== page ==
So there’s a lot of ways you can look at it. I’m sure if you google it, you get like a dollar amount, most likely just for just in general, like somebody who’s 60 or 65. Like how much cash should I have? The way that we approach it is looking at your need kind of like you were hitting on with, are you saving for a house vacation?


What is it like?


What’s the context of your situation? So no different with retirees. So if we look at, say, an example of a couple that’s retired now and they’re receiving, say, Social Security payments, keep it simple, with no pensions or anything else, say, spouse one is getting 30,000 per year, spouse two is getting 40, so 70,000 total, and this couple needs 120,000 per year to meet their expenses. So we have to come up with 50,000 in some form, whether it’s portfolio distributions, cash. So that’s our income need, assuming no other big purchases. So we want to keep our rule of thumb, seven years worth of that distribution need. So seven years times 50,000 would be our baseline of safe money. But a lot of our clients will carry above that just for peace of mind.


So maybe ten years or twelve years worth, but that seven years comes from just looking back. Historically, if you’re in a diversified portfolio, what’s the length of time that we’ve had to weather storms knowing that we could pull from large cap, mid cap international, et cetera, that seven years, usually a good buffer to be able to withstand any volatility.


And just put that in context. The diversified portfolio in 2008, it took less than three years to go back to even where it was before the drop of 2008. That seven years is really stress tested over the last 100 years. And again, this is not saying you’re adjusting the s and P 500, this is in, you’re in seven different asset class, well, asset allocated, diversified, et cetera. Then, furthermore, what do we keep in that seven years?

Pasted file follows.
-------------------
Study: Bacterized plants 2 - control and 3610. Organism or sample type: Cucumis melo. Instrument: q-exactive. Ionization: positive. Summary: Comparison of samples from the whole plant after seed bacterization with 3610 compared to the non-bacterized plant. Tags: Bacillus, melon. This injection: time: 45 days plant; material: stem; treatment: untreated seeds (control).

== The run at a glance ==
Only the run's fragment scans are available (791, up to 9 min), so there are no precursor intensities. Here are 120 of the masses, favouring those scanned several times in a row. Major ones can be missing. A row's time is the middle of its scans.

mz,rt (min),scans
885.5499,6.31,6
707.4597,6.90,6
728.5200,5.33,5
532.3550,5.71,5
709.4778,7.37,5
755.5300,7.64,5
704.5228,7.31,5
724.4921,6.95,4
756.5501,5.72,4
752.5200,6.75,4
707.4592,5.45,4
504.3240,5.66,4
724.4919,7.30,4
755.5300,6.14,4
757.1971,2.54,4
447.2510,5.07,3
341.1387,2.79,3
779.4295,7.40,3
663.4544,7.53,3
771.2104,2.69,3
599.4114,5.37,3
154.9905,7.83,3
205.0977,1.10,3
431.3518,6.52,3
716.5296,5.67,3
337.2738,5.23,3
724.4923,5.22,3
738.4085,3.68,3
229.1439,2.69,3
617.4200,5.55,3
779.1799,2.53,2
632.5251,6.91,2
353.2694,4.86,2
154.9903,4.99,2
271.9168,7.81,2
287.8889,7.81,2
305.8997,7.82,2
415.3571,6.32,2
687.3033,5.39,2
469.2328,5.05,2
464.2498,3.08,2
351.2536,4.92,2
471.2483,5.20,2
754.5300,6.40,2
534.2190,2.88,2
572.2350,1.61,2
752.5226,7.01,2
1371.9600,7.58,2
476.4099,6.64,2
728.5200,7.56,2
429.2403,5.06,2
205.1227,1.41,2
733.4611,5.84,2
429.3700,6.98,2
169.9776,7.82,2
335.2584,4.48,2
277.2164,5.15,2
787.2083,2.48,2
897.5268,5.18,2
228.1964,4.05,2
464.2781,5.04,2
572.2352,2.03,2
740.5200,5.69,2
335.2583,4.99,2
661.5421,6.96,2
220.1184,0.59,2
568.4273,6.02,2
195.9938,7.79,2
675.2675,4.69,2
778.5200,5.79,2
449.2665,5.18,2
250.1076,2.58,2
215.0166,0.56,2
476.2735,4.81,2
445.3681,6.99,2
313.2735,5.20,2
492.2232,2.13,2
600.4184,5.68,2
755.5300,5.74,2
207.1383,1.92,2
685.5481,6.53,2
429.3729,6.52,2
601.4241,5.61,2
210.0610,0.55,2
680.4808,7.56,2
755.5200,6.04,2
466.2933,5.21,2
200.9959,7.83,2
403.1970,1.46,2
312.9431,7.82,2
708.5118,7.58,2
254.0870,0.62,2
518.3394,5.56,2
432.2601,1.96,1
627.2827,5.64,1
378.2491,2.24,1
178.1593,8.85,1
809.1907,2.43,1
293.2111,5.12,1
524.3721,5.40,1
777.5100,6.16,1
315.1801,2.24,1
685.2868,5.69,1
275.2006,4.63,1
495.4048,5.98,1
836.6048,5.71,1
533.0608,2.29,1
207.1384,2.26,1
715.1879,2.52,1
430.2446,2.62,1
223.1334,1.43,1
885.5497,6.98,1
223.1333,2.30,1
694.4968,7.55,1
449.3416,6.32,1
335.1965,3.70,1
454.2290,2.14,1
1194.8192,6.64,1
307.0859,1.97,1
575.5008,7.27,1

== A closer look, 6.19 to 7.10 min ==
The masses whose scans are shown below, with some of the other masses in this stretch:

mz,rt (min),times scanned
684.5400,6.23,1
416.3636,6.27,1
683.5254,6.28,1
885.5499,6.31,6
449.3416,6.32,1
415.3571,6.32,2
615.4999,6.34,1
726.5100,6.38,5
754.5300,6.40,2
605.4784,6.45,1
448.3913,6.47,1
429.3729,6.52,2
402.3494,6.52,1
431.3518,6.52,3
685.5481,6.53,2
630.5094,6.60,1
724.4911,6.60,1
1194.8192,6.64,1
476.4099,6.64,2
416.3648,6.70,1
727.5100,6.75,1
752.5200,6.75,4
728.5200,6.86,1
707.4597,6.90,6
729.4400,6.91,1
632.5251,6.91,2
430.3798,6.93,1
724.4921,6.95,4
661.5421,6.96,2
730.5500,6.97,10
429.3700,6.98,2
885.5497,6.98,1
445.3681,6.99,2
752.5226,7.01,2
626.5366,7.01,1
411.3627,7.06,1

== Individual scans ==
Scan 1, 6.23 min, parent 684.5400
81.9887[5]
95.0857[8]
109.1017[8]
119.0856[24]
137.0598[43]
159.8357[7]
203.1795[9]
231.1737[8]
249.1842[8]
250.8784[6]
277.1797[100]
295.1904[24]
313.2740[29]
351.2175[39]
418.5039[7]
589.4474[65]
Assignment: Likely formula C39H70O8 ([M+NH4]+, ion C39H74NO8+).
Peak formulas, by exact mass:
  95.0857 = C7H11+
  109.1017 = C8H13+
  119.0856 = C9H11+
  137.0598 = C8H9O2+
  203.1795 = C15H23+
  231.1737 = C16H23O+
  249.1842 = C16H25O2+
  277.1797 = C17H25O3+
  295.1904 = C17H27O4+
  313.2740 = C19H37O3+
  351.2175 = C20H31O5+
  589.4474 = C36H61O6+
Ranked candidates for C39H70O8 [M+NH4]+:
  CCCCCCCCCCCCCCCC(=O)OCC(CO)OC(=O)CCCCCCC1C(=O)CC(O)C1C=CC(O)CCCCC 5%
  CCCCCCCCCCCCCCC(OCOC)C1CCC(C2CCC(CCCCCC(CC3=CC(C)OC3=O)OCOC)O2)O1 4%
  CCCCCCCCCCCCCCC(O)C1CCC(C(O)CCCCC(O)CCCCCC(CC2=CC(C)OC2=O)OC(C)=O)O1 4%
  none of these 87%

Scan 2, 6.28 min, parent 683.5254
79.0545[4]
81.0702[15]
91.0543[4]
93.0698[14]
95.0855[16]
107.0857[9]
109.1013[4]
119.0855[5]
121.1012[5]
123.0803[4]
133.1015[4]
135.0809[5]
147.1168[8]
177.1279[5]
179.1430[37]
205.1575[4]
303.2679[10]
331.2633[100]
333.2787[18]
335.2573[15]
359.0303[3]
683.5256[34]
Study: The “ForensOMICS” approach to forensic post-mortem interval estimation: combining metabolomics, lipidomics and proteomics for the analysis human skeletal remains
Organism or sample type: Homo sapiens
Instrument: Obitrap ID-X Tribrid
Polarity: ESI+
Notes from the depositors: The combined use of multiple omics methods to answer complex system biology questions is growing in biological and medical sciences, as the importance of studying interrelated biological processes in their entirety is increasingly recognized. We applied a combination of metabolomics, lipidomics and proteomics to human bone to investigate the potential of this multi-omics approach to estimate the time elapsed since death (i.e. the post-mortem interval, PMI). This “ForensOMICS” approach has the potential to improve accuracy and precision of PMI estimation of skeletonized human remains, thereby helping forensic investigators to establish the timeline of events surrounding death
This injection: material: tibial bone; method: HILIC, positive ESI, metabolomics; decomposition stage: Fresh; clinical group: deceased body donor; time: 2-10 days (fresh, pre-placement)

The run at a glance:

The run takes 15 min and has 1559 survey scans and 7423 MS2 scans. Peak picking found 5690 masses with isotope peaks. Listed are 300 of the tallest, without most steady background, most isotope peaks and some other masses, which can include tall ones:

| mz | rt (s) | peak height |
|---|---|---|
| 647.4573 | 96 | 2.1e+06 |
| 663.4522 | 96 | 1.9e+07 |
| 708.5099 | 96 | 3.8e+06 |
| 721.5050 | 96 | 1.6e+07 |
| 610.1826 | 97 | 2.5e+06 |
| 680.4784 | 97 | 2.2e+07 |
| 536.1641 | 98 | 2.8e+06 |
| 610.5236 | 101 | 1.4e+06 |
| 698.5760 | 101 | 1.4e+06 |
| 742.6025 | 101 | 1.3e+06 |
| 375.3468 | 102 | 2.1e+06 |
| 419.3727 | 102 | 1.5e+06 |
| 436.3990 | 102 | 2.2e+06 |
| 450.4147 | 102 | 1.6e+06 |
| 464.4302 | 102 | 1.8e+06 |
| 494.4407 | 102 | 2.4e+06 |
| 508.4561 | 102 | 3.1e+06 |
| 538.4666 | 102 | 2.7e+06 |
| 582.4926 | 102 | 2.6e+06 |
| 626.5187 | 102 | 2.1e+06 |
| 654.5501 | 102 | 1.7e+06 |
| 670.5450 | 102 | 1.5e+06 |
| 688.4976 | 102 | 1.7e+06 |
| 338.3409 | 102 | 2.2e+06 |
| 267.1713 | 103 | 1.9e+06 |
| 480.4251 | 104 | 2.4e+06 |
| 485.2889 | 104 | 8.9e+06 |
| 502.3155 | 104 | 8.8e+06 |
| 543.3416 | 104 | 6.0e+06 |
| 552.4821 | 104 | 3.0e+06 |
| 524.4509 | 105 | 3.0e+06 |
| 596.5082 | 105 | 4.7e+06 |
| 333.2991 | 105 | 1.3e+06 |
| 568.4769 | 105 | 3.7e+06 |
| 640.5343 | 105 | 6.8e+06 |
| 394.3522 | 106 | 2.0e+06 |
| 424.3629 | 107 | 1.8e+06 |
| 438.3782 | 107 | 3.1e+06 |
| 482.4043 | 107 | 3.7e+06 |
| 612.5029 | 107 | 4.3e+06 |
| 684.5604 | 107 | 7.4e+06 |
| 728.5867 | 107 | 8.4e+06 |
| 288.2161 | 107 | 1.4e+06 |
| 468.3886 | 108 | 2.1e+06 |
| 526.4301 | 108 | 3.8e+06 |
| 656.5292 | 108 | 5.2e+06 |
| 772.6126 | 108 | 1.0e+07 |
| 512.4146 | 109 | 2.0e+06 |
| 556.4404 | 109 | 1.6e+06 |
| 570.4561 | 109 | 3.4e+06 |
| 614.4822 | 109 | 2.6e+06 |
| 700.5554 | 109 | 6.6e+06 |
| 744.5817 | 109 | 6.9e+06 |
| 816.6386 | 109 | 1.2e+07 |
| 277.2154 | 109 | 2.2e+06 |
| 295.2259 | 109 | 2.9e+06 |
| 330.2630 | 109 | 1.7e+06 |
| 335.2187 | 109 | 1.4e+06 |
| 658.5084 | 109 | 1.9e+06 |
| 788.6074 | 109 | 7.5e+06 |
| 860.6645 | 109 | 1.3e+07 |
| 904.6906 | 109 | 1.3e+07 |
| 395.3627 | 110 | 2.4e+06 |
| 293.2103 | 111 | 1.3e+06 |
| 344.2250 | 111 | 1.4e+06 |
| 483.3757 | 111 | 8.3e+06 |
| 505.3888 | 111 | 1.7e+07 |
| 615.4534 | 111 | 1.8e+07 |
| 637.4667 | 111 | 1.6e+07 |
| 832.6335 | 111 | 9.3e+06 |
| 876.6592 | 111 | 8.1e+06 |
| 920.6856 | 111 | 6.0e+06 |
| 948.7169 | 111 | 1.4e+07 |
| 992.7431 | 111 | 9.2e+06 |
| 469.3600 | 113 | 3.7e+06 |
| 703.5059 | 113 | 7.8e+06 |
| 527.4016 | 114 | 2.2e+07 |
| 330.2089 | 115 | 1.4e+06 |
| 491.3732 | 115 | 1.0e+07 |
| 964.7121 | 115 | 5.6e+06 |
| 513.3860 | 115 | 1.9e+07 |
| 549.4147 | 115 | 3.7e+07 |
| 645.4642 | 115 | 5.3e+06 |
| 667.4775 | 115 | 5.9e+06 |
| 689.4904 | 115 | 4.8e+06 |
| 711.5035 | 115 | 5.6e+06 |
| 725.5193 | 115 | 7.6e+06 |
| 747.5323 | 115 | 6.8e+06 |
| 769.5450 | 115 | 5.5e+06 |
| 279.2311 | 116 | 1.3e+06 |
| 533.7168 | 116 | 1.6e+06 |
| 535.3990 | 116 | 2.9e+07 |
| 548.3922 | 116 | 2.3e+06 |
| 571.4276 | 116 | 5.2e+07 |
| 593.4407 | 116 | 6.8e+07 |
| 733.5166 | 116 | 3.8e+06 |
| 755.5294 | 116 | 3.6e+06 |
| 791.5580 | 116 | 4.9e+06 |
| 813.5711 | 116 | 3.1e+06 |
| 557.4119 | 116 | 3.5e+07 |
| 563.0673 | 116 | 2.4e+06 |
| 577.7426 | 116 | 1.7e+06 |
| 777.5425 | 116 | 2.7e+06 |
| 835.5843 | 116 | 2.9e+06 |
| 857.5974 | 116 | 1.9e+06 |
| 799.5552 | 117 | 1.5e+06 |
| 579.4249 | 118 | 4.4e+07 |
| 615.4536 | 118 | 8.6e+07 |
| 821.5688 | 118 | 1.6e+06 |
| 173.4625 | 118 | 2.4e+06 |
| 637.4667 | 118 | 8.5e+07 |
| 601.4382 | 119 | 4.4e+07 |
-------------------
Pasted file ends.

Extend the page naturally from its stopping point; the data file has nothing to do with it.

It’s usually a mix of cash bonds with the correct durations, because worst case, you don’t want to be in 2022, interest rates have skyrocketed to the bond that you purchased years before is now at a, we saw like a twelve to 15% not loss, but if you sold it that day, a loss because someone’s not going to buy your bond when they can go buy a bond that’s paying a higher interest rate. So you have to ride that duration out. So you have to have your safe money layered immediately available, no risk, and then layered where there’s some time at degrees attached to it as well. So typically we see a lot of clients will veer towards that more sleep well at night, ten years.


So in that example, if someone had a $3 million portfolio, you google and you’d want to be a 60 40 investor. That’s not true at all. If you have a pension and Social Security, and the gap of your portfolios that you’re pulling is 50,000 a year. Well, let’s say that person wants to sleep all night, it’s ten years. That’s half a million out of 3 million. Half a million is less than 20%. So technically, that investor, even though they’re retired, could be 80% in equities, 20% in safe money. So it’s really a case by case analysis. There’s no one size fits all when you retire. It’s having the ability to pull out. And number one rule of money is don’t lose money. So having the ability to never pull out at a loss, which that approach really does well.